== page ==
Herd Profile

Ted Janmaat


Ted Janmaat has been operating a conventional 45 sow farrow-to-finish pig operation in Huron County since the mid 1980’s. The original fully slatted barn was built in 1986 with an addition of 48 gestation stalls in 1990. This past winter he decided to increase the sow herd from 45 to 100 sows and become certified to produce pigs for the organic market. In addition to renovating the original 36’ X 156’ barn, he is adding a new addition to accommodate the farrowing and weaning areas. . .

  • 100 head / batch farrow / Organic
  • 3 Static groups using Jyga Gestal 3G system
See Conversion Process


The original 48 gestation stalls, feed/water troughs, farrowing crates and slat floors were removed to allow the operation to be converted over to a straw based loose sow housing system. Some of the original stalls were kept for A.I. of sows. The organic certification requires 32 sq. ft. per sow bedded on straw along with access to the outdoors. The sows will be grouped in one of three 28’ X 30’ large pens with solid floors which slope down to the 8’ wide slatted dunging area at the back of the pens. Because of the space required for each sow and the size of each group, Ted was looking for a feeding system that would fit the current space and allow him to feed each sow individually. Two free access ESF feeding stalls (Gestal 3G from JYGA Technologies in Quebec) were installed in each of the 3 pens. The computerized feeding system allows the sow to enter and leave on its own. Currently the new gilts have just been introduced to the group housing pens and are being floor fed. The feed system is in place and just waiting for the final hook up and programing.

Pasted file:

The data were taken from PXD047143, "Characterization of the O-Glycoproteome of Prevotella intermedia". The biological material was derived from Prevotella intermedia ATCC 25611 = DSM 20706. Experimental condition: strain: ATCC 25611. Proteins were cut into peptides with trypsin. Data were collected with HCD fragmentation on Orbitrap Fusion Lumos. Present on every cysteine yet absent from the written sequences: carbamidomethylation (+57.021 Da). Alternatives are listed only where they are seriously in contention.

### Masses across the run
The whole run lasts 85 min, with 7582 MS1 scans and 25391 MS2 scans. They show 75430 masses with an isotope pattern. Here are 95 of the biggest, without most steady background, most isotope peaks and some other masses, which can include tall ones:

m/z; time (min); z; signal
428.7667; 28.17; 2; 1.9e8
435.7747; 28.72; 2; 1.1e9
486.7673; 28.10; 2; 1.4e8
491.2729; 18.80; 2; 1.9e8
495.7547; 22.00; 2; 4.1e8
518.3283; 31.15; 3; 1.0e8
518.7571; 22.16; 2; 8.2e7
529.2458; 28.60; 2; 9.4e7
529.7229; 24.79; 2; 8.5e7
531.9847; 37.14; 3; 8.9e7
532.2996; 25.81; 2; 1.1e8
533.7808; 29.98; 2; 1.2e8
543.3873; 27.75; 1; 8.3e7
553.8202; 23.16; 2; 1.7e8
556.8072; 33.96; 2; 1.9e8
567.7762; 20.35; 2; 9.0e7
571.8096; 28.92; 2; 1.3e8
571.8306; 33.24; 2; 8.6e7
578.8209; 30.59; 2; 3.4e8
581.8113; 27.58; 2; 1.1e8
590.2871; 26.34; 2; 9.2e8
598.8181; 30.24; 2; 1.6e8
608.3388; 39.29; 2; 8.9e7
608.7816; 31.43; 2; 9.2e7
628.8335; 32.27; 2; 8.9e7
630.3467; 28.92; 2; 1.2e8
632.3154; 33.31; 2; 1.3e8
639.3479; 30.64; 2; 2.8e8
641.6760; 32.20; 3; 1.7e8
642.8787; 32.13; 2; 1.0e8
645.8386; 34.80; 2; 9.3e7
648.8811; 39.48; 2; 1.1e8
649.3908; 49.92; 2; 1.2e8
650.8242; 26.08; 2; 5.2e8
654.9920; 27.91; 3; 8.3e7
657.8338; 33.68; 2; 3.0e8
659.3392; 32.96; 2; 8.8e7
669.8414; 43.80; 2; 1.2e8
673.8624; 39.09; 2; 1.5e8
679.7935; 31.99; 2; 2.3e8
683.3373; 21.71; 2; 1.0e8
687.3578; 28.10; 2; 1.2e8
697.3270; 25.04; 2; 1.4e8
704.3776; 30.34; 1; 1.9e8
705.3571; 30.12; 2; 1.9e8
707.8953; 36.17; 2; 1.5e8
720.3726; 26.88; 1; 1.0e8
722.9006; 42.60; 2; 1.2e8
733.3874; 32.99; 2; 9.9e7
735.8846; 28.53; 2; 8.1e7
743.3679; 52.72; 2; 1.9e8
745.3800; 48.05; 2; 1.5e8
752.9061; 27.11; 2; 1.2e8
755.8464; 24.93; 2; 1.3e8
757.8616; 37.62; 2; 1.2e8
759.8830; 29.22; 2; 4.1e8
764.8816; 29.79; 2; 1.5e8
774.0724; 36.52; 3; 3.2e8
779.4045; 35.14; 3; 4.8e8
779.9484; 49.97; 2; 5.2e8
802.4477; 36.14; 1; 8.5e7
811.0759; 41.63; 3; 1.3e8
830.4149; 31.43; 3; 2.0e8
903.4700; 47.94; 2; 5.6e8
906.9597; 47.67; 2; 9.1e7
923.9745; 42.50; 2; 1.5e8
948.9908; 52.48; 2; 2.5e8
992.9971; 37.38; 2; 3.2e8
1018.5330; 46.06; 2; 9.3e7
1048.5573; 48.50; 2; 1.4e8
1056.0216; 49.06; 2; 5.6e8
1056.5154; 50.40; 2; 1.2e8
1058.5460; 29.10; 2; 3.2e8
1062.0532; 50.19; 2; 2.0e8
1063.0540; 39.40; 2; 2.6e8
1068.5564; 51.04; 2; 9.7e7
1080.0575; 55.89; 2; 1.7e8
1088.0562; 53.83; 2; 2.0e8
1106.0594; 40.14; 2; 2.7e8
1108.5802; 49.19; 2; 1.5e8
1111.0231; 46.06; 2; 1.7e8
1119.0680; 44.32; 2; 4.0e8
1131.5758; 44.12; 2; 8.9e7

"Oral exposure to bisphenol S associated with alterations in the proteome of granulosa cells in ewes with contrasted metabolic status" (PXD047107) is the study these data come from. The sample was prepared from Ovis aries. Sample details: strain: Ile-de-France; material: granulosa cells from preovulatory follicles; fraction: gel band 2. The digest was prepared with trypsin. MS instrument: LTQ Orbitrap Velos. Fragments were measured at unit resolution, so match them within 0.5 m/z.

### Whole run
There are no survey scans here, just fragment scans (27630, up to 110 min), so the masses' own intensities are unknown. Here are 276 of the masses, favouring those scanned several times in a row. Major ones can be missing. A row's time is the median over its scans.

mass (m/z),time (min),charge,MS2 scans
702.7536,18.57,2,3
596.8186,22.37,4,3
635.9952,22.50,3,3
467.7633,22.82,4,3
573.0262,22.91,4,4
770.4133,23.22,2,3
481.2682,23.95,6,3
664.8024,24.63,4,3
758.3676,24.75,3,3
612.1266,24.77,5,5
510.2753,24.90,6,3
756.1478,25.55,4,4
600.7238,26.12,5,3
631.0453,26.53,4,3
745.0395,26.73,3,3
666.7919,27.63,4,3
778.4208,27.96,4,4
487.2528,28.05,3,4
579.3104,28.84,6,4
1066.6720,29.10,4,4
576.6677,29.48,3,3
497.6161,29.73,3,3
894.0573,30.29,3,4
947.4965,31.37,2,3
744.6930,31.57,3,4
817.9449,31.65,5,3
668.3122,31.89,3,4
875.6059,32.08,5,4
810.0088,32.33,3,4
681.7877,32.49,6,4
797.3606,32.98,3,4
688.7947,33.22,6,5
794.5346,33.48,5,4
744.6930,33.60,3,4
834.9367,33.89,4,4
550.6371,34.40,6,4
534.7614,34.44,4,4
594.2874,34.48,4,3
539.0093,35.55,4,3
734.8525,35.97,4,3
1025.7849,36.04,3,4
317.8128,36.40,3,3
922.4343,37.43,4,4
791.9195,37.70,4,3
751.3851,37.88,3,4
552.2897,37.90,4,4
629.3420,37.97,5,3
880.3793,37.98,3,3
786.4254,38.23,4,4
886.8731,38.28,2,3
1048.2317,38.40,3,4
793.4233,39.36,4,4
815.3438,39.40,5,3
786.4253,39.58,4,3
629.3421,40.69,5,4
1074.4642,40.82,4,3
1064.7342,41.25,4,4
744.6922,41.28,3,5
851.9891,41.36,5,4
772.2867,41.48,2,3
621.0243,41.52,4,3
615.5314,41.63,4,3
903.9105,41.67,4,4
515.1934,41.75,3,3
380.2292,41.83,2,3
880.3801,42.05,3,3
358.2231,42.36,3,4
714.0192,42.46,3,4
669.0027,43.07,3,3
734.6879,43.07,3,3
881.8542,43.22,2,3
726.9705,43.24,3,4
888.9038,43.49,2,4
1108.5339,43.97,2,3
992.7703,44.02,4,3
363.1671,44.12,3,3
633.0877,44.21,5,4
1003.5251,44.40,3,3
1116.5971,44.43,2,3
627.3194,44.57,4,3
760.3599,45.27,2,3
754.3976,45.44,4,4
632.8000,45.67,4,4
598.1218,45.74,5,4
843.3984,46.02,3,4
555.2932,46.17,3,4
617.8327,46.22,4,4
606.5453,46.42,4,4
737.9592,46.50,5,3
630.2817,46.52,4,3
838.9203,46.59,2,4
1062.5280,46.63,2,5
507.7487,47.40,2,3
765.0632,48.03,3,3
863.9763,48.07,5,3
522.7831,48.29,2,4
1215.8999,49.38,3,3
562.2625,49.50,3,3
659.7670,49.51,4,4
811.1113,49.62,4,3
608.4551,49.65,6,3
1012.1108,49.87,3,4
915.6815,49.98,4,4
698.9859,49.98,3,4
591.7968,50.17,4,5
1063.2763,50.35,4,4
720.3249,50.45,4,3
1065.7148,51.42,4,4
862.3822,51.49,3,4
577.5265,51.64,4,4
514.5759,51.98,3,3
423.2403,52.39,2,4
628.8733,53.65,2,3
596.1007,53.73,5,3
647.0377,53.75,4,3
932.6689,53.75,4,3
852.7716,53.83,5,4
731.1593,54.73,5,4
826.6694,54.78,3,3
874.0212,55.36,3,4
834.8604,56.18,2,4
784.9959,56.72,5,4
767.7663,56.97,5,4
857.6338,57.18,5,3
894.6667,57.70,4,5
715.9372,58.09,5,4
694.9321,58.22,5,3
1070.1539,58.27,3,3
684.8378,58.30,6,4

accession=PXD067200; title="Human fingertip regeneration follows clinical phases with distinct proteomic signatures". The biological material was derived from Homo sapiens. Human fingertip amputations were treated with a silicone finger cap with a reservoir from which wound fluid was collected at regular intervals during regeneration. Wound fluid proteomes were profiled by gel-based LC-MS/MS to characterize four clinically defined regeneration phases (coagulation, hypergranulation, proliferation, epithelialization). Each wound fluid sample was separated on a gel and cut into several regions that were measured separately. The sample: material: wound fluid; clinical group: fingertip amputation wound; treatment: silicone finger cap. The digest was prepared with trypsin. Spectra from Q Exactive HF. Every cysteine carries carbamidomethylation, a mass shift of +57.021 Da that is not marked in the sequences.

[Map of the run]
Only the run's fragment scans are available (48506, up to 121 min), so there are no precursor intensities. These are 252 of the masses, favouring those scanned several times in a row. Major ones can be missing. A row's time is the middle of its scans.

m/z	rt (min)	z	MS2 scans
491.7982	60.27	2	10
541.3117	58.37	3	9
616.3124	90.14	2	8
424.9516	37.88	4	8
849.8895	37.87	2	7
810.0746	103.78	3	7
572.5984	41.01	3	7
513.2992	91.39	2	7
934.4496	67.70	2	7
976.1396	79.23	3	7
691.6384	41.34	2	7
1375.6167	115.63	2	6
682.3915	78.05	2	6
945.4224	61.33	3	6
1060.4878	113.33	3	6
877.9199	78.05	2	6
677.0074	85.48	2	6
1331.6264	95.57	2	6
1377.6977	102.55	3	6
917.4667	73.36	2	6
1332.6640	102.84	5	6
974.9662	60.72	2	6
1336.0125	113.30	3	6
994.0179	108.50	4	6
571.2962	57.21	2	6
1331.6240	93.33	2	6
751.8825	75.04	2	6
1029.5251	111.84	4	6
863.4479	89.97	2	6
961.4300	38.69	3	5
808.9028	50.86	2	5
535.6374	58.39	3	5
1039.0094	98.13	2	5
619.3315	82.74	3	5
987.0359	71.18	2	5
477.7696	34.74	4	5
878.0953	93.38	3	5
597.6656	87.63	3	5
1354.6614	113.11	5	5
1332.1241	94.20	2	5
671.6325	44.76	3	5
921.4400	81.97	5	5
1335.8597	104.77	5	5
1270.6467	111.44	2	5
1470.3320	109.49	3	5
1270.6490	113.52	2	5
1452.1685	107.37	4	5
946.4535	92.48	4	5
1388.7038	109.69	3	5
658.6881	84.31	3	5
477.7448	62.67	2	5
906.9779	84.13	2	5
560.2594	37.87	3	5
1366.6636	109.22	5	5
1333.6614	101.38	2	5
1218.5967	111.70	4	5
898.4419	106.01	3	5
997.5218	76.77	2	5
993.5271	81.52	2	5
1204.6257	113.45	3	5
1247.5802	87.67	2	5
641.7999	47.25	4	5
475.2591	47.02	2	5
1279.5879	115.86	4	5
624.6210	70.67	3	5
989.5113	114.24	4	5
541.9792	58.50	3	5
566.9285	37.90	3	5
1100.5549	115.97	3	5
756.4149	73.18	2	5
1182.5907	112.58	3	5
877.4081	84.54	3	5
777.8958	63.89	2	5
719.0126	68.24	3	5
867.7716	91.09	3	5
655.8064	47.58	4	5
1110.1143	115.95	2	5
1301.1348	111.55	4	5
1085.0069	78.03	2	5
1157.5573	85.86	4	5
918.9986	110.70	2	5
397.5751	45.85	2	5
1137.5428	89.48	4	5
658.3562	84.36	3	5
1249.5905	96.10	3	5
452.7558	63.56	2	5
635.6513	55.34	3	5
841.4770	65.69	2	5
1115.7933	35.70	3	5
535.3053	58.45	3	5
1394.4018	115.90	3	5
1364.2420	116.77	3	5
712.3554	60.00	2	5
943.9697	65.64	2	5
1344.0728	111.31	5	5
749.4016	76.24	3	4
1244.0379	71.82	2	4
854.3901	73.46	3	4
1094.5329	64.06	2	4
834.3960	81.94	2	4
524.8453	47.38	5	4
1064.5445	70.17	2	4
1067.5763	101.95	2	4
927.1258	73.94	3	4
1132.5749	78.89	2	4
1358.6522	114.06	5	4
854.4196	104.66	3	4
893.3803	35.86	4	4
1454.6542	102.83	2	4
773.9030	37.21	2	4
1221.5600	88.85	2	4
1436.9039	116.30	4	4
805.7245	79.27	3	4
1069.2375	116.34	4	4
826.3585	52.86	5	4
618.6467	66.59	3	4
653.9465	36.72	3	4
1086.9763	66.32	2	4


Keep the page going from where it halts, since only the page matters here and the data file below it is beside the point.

The original herd was on a 4-week batch farrowing system of 12 sows per group with pigs weaned at around 21 days. The new system will batch farrow 25-27 sows every 5.5 weeks, with a 28 day weaning age, and sows will be held in static groups with each pen housing one batch.

The renovation was tied in with Ted doing a de-population/re-population of the old herd/genetics and starting new. Breeding animals were shipped and the barn was emptied for 1 month at which time the barn was washed down and cleaned out. The slats were removed, the gutters filled in and the new solid floors and pen walls were poured. To improve cash flow the barn was renovated in sections so as to reduce the down time. The breeding area was completed first so that young replacement gilts could be housed and bred while the other renovations were being completed. Ted and his son did most of the labour so biosecurity was easier and the breeding area was closed to entry from outsiders.

Ted is now in the midst of building the new farrowing and weaning barn for the first batch of gilts, which will farrow this fall.